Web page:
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Story by: Eric Durr - NYS Division of MIlitary and Naval Affairs
Dated: Tue, Feb 24, 2009
More than 700 Soldiers and family members filled the Riverside Convention Center here Feb. 21, as the New York Army National Guard launched it’s most intensive reintegration effort, since the Yellow Ribbon Reintegration Program was launched in January 2008.
Over the next three months, 1,700 members of the 27th Brigade Combat Team who returned from a 10-month long Afghanistan deployment in December and early January will go through the program along with their spouses and children. This is about same number who went through the program to date.
“This is the largest unit reintegration we’ve conducted since we launched our Yellow Ribbon Reintegration Program a year ago,” said Major General Joseph Taluto, the Adjutant General and Commander of the New York National Guard. “We want to incorporate everything we’ve learned in running smaller units through the process and add new programs.”
In September 2007 and in January 2008, the New York Army National Guard mobilized almost 1,700 members for service in Afghanistan, training the Afghan National Army and Police. It was the largest deployment since about 3,500 New York Guard members served in Iraq in 2004/05.
Now these Guard Soldiers are back home and trying to fit back into civilian life. The goal of the Yellow Ribbon program is to help them do that, said Col. Curtis Williamson, the director of human resources for the National Guard. “We help them find the new normal,” Williamson said.
To accommodate those Soldiers, the New York National Guard is holding reintegration events in Western New York (Rochester) the middle of the state near Albany, and in Westchester County, just north of New York City.
“The way this is organized, put together and carried out is phenomenal,” said Command Sgt. Major John Gipe, the Army National Guard Command Sergeant Major who was present at the Rochester event. “I am so impressed with the content of the program and the number of people here to attend the program, it’s just incredible,”
“You’ve done something most Americans could not do and would not do,” Chaplain (Lt. Col) Eric Olsen told the Soldiers during the day’s opening session.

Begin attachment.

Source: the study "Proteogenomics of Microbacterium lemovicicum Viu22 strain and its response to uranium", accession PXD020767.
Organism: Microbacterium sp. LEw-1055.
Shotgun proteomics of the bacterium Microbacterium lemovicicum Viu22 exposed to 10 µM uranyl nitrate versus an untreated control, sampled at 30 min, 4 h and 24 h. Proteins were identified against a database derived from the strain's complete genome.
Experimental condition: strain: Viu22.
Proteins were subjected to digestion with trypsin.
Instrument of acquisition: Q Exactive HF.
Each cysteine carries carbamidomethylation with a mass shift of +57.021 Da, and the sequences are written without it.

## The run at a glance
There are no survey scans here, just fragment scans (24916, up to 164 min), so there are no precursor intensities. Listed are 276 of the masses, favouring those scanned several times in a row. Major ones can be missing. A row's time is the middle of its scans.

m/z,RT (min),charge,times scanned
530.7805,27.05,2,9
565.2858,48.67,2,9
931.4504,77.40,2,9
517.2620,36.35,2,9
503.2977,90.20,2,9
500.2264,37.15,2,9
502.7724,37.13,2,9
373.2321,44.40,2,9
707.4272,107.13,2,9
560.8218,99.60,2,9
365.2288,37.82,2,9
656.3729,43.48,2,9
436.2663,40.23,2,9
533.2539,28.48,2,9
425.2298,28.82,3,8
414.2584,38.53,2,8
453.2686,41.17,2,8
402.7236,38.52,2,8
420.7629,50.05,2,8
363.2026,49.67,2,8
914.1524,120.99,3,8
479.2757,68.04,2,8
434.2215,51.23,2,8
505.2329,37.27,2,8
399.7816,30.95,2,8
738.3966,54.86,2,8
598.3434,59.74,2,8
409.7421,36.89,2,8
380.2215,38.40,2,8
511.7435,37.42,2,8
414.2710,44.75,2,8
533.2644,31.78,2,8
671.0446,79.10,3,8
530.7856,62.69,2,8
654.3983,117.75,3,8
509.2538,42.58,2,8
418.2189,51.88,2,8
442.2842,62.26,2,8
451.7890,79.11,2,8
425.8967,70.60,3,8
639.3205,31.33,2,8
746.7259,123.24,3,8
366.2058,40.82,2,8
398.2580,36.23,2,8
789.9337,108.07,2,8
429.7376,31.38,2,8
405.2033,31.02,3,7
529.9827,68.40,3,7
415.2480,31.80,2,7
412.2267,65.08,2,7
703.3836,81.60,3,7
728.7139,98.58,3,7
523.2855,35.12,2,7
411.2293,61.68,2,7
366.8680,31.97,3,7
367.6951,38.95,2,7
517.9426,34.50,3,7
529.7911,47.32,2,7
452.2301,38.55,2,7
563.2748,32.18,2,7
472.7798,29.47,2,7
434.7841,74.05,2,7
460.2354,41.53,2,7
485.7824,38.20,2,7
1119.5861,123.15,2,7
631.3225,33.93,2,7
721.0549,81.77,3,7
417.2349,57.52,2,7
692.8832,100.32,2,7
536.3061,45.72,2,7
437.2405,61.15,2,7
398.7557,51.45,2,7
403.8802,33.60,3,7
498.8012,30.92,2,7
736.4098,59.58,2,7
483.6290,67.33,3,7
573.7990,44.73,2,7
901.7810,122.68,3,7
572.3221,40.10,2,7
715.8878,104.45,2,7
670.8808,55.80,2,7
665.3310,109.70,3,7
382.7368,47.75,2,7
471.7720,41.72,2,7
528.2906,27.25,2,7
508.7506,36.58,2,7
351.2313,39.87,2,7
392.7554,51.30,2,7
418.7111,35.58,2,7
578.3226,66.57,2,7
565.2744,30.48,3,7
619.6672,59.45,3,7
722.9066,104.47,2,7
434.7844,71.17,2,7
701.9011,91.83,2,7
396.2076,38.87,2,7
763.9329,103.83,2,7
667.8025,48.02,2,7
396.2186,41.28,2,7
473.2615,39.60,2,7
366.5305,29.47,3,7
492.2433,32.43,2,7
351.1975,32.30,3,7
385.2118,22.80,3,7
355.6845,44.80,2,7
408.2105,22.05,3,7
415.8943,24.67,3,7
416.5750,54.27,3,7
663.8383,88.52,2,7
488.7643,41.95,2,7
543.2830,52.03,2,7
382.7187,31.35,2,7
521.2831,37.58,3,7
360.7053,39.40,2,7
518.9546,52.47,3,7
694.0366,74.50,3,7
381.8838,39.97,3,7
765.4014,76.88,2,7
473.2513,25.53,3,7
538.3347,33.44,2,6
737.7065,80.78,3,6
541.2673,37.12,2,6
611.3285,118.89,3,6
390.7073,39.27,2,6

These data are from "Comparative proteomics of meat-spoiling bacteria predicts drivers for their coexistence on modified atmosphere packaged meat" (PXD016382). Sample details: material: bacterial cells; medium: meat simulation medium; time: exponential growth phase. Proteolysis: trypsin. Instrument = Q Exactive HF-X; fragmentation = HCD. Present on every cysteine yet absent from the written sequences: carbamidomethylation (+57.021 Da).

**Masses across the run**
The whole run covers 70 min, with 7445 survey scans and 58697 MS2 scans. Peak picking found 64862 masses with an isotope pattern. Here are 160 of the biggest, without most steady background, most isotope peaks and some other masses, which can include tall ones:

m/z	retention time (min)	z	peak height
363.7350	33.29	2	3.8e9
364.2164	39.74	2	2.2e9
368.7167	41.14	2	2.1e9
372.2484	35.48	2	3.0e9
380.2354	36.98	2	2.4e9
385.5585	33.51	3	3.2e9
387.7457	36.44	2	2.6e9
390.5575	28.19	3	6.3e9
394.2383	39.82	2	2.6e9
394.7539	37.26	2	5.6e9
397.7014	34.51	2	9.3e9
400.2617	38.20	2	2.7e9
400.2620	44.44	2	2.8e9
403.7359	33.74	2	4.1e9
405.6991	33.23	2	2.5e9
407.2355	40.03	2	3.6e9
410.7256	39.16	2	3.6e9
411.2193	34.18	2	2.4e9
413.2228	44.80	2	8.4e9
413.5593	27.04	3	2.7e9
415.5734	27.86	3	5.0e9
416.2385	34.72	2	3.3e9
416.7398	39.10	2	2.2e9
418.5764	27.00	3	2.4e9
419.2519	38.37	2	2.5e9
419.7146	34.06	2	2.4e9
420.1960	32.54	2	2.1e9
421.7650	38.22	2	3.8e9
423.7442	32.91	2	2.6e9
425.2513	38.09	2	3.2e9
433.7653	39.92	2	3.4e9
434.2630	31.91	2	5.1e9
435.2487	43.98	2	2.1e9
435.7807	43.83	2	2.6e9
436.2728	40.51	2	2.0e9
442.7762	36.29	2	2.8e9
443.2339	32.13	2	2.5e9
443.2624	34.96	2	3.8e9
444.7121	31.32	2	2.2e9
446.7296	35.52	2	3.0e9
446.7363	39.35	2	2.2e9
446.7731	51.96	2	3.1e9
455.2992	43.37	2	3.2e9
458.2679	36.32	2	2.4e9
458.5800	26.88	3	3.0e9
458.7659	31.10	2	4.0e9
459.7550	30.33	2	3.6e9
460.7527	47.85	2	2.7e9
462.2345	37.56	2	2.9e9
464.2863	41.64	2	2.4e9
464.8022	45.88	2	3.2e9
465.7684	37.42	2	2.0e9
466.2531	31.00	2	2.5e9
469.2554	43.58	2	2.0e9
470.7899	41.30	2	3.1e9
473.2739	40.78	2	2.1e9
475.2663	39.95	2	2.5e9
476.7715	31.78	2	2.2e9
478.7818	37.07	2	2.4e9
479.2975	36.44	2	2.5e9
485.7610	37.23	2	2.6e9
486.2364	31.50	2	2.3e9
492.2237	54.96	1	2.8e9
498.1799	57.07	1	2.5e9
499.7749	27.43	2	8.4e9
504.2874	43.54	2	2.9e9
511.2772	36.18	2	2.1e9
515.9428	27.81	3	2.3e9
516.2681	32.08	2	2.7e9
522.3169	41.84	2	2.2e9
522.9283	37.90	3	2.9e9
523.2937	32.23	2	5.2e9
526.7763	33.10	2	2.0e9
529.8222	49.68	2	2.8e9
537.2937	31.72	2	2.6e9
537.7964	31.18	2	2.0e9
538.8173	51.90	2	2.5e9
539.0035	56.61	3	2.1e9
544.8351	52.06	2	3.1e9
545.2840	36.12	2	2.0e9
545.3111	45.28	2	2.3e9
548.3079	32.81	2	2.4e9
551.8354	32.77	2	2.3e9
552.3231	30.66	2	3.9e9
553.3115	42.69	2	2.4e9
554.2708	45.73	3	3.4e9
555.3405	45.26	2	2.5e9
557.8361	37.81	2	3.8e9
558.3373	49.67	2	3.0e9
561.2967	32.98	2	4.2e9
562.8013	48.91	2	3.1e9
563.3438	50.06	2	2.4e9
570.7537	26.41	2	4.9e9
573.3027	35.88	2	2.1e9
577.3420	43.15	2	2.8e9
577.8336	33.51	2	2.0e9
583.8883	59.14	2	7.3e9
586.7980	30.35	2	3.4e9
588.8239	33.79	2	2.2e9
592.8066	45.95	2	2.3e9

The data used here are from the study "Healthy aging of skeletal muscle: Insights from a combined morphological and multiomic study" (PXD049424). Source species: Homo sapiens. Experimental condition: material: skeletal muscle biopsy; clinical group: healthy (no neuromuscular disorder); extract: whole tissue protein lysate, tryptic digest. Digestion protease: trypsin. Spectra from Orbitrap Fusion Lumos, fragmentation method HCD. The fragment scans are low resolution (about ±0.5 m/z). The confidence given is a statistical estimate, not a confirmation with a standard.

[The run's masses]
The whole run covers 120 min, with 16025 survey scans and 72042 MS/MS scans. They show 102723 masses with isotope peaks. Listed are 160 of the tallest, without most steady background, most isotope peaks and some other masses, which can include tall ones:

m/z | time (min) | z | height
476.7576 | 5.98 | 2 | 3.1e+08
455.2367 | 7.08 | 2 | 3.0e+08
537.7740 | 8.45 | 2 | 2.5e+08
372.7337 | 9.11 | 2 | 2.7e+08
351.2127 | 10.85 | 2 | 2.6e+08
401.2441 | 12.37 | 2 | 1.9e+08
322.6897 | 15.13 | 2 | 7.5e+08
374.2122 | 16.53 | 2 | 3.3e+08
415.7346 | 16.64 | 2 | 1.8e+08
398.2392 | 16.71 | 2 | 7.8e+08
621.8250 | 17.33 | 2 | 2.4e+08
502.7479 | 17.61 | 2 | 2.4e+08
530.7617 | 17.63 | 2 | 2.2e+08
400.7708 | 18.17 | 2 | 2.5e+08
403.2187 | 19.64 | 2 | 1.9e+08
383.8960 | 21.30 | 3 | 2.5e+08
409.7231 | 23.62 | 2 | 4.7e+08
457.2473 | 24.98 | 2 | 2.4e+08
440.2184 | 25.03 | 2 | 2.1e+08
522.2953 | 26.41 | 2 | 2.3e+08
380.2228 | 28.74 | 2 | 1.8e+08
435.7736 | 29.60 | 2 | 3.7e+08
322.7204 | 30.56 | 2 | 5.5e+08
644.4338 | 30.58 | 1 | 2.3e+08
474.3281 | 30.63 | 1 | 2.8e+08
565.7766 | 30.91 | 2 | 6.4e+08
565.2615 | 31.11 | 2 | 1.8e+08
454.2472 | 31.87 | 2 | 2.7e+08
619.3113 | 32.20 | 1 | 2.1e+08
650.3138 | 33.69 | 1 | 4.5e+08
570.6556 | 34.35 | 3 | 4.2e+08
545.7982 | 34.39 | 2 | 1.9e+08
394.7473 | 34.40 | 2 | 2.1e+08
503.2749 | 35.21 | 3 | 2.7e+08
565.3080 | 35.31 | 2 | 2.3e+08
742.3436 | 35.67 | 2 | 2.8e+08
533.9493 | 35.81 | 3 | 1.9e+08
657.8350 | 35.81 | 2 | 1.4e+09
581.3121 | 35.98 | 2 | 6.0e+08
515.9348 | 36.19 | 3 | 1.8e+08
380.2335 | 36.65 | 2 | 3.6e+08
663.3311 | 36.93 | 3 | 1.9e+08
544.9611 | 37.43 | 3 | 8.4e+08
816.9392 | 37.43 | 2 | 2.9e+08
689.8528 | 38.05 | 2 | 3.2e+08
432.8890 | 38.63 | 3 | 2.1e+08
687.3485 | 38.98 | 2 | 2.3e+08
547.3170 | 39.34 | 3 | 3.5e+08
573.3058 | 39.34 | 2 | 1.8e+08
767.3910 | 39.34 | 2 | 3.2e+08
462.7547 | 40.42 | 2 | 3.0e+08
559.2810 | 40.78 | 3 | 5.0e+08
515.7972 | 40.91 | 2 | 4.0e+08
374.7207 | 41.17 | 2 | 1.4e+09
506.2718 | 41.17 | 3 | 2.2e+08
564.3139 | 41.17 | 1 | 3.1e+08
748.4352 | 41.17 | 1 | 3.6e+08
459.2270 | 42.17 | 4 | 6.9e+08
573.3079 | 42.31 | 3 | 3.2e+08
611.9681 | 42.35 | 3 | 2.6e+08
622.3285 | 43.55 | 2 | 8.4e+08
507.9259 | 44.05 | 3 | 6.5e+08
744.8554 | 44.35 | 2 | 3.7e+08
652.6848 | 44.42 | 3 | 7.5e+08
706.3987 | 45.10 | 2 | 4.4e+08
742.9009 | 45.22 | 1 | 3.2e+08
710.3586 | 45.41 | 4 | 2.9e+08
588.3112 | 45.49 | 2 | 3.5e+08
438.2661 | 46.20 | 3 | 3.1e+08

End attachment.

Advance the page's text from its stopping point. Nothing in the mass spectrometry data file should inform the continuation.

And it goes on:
But while their year in Afghanistan should shape their life, it should not define their life, Olsen said. There are Vietnam veterans still stuck in that war 40 years later, Olsen told them. “We don’t want you to be stuck in Afghanistan or some other emotional place. We want you to come home.”
For Spec. Peter Phillips, coming home meant getting reacquainted with his finance Danielle Fry, who he’s dated since high school.
“We’ve been together for seven years now, high school sweethearts, and then I leave for a year; you don’t know where to start. You don’t know exactly where you left off,” he said.
For 1st Lt. Frank Washington, a member of the 427th Brigade Support Battalion, coming home meant dealing with feelings of being left out of the family. His wife was now making decisions he used to make and he wanted to get back into the family circle. But the program helped him understand what his wife went through while he was gone, Washington said.
Alicia Washington, meanwhile, said being together with other military families, and her husbands colleagues, helped her understand what he went through in Afghanistan.
Taluto, urged the Guard members and their families to do the hard work it takes to work through the issues of separating and coming home again. “This is about you individually, behind every face there is a story,” Taluto said.
The Yellow Ribbon Reintegration Program mandates that all Soldiers be present for paid assemblies at approximately 30 and 60 days after their return from a combat deployment. The events are held in non-military settings at hotels paid for by National Guard Bureau. Families are encouraged to come but are not required to be present.
The National Guard Bureau committed $2.4 million to New York to fund the fiscal 2009 program.
At the 30-day event Soldiers and their spouses are welcomed home by the Adjutant General, view a welcome home message from the governor, and get some basic briefings on indicators of stress and how to work to reintegrate back into home life and civilian jobs.
They also participate in a “Provider Fair” where they learn what military, non-military and veteran’s services they can take advantage of.
At the 60-day events the work gets more intense. Each veteran will see a non-military Veterans Affairs counselor for at least 15 minutes to try to identify any issues they have or need for more help.
At a 60-Day session held in January, 67 of the 150 Soldiers present asked for help of some kind. That indicates there is a need for these services, Taluto said.
The New York State Department of Labor will also hold a career fair for Soldiers at the 60-Day event.
The goal is to keep changing the program to make it more relevant to the new combat veterans, Taluto said. “New York has this wrapped up solid,” said Army Guard CSM Gipe. “They have done a tremendous, tremendous job and I’m very glad I had the opportunity to see this first hand.”